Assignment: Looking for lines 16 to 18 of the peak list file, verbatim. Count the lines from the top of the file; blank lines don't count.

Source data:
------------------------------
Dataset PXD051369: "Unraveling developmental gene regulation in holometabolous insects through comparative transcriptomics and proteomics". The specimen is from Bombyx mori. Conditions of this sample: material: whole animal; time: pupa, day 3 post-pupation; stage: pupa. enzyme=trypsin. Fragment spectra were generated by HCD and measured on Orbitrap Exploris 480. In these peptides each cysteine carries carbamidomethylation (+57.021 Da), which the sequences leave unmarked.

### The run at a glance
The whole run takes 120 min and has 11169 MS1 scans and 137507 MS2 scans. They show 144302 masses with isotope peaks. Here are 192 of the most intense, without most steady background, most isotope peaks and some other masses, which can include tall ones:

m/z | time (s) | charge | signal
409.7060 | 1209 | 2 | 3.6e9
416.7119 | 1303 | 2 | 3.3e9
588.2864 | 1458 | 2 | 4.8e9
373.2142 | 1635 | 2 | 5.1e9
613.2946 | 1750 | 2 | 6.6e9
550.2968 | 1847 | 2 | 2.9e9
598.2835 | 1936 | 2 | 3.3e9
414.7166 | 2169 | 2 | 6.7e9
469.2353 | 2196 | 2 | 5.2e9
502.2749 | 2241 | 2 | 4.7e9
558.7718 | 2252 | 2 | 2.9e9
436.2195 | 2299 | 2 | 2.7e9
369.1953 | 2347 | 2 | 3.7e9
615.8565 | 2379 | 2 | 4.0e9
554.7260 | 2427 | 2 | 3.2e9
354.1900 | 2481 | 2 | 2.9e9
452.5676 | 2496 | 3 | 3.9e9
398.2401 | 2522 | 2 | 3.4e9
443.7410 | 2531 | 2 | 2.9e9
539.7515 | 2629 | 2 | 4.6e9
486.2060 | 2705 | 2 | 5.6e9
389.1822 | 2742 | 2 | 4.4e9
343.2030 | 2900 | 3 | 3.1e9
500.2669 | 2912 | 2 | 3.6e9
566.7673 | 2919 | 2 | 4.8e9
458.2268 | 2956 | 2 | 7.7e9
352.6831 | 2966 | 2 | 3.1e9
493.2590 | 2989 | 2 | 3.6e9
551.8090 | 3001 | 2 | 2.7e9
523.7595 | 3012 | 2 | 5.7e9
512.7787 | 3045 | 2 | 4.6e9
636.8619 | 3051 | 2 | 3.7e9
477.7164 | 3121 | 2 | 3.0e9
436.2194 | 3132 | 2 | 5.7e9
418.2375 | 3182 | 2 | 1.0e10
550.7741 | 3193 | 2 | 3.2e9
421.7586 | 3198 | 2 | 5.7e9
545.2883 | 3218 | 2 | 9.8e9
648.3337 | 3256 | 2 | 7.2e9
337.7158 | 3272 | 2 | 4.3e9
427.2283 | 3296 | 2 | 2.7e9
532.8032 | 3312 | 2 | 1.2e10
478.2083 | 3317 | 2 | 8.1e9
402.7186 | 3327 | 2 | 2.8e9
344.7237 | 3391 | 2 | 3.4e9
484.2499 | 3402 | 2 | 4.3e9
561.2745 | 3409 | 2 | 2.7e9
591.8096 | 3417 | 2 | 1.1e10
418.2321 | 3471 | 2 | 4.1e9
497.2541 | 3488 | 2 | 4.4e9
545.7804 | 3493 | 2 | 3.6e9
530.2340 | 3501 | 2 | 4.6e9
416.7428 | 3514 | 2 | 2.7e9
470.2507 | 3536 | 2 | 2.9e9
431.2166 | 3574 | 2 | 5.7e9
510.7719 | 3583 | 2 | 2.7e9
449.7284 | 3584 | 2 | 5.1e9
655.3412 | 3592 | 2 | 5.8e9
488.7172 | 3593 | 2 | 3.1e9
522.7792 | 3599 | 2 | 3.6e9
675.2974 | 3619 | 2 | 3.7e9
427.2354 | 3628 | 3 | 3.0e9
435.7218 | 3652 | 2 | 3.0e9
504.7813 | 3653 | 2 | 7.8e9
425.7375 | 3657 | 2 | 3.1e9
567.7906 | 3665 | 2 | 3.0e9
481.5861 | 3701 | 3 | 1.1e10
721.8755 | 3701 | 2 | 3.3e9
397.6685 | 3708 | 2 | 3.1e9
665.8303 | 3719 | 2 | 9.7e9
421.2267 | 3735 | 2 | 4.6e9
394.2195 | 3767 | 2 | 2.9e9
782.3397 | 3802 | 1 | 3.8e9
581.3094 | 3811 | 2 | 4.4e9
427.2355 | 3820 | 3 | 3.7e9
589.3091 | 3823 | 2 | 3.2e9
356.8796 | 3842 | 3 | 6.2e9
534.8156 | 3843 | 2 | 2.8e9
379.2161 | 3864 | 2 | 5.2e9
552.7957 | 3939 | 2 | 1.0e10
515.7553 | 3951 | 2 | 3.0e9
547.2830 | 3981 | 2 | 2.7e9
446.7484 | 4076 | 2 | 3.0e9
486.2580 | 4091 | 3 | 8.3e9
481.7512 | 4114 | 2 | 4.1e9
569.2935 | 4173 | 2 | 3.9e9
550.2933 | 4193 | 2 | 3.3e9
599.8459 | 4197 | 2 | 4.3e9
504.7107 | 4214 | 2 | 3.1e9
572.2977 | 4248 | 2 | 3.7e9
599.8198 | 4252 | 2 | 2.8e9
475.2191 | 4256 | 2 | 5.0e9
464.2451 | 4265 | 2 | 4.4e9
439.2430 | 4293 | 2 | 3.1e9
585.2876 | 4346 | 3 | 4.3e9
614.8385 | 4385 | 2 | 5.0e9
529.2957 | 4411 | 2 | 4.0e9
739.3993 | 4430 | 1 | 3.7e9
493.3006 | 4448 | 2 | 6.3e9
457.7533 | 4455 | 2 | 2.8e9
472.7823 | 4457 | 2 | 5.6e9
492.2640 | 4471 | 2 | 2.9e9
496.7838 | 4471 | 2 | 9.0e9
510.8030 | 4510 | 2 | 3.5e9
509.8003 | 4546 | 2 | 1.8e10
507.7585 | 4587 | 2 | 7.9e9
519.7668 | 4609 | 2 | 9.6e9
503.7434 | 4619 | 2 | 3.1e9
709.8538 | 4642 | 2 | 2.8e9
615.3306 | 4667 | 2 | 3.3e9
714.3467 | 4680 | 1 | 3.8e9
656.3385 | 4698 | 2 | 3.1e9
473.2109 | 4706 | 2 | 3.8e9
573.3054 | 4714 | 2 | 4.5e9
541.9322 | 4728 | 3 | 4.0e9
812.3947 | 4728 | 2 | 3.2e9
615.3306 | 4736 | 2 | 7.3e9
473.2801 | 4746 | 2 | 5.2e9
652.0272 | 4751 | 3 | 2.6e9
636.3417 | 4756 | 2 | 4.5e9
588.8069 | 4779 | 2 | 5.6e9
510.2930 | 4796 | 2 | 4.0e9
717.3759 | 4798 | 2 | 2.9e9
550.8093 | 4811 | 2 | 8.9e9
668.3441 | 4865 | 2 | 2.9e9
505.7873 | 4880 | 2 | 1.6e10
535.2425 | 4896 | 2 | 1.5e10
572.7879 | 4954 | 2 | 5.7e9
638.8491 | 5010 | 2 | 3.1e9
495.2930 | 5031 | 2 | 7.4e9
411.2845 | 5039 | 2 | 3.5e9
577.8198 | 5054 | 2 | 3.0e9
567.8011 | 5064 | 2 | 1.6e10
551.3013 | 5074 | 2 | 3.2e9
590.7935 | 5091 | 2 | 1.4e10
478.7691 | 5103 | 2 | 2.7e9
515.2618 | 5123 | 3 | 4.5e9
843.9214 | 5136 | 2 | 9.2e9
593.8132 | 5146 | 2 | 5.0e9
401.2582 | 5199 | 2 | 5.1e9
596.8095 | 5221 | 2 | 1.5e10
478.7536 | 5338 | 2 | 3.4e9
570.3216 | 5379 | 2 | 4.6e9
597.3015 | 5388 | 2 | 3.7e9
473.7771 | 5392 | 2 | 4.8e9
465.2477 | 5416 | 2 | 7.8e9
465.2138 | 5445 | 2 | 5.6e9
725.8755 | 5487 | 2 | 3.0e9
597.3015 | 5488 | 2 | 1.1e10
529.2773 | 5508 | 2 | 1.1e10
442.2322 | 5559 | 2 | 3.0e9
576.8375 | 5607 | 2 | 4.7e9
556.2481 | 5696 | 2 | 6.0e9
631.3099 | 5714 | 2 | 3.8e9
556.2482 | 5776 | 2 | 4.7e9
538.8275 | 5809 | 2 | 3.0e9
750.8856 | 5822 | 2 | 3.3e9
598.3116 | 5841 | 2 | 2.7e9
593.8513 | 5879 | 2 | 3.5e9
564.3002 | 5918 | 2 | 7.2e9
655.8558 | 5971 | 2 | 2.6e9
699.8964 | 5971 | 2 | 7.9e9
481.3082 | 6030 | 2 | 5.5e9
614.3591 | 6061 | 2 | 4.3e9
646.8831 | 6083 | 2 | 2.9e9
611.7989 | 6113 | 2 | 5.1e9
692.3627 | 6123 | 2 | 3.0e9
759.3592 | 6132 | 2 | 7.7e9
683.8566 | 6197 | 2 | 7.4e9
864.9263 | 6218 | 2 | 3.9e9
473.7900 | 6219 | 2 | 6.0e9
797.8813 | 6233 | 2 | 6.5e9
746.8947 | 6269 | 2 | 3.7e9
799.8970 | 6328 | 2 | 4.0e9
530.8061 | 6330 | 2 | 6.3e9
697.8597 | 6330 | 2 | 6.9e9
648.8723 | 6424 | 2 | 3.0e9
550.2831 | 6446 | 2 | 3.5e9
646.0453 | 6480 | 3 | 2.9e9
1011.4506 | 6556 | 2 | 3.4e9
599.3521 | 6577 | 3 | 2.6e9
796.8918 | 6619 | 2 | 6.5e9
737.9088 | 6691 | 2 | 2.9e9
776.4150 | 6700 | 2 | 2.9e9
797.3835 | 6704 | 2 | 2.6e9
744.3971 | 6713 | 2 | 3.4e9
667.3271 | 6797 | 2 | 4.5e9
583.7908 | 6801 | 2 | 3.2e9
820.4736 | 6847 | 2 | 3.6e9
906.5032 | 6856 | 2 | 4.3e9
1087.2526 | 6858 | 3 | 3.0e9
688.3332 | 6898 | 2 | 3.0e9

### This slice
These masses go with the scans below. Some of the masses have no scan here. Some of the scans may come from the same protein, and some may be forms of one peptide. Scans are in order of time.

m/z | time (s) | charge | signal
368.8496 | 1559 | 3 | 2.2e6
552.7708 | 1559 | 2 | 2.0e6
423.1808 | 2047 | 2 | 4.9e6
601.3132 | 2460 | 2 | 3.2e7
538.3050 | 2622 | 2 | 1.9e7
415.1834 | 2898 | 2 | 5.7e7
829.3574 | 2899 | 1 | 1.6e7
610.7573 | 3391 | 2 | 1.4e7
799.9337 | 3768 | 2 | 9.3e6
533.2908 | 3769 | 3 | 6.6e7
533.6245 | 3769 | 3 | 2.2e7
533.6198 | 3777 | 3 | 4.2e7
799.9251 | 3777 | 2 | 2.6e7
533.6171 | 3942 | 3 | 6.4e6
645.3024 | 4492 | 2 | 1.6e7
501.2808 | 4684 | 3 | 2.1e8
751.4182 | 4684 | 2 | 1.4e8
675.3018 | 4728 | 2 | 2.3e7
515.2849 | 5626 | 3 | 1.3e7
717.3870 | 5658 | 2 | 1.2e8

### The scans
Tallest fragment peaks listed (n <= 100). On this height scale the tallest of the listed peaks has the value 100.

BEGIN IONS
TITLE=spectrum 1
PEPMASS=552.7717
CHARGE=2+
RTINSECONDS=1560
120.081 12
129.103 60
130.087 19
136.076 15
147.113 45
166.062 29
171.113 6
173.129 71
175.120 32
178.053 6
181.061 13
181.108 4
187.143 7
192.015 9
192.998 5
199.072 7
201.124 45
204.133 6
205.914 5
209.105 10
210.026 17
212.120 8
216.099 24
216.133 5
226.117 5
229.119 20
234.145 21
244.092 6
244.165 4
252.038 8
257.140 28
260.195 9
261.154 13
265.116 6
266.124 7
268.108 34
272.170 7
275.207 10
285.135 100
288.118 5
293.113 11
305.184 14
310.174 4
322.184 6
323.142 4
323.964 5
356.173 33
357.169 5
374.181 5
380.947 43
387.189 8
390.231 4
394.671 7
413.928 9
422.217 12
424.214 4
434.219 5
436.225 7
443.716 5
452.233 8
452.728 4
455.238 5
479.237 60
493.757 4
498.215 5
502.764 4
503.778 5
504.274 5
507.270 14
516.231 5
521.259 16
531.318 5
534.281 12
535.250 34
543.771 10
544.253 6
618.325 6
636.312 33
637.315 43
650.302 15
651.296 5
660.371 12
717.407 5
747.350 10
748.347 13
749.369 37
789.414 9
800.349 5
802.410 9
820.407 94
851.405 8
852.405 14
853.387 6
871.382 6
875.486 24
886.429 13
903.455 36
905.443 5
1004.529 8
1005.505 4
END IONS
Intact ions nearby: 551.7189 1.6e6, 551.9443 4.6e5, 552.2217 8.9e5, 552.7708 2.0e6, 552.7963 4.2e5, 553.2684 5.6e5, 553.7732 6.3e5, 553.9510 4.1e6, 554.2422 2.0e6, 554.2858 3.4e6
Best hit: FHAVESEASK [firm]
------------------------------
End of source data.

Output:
436.2195 | 2299 | 2 | 2.7e9
369.1953 | 2347 | 2 | 3.7e9
615.8565 | 2379 | 2 | 4.0e9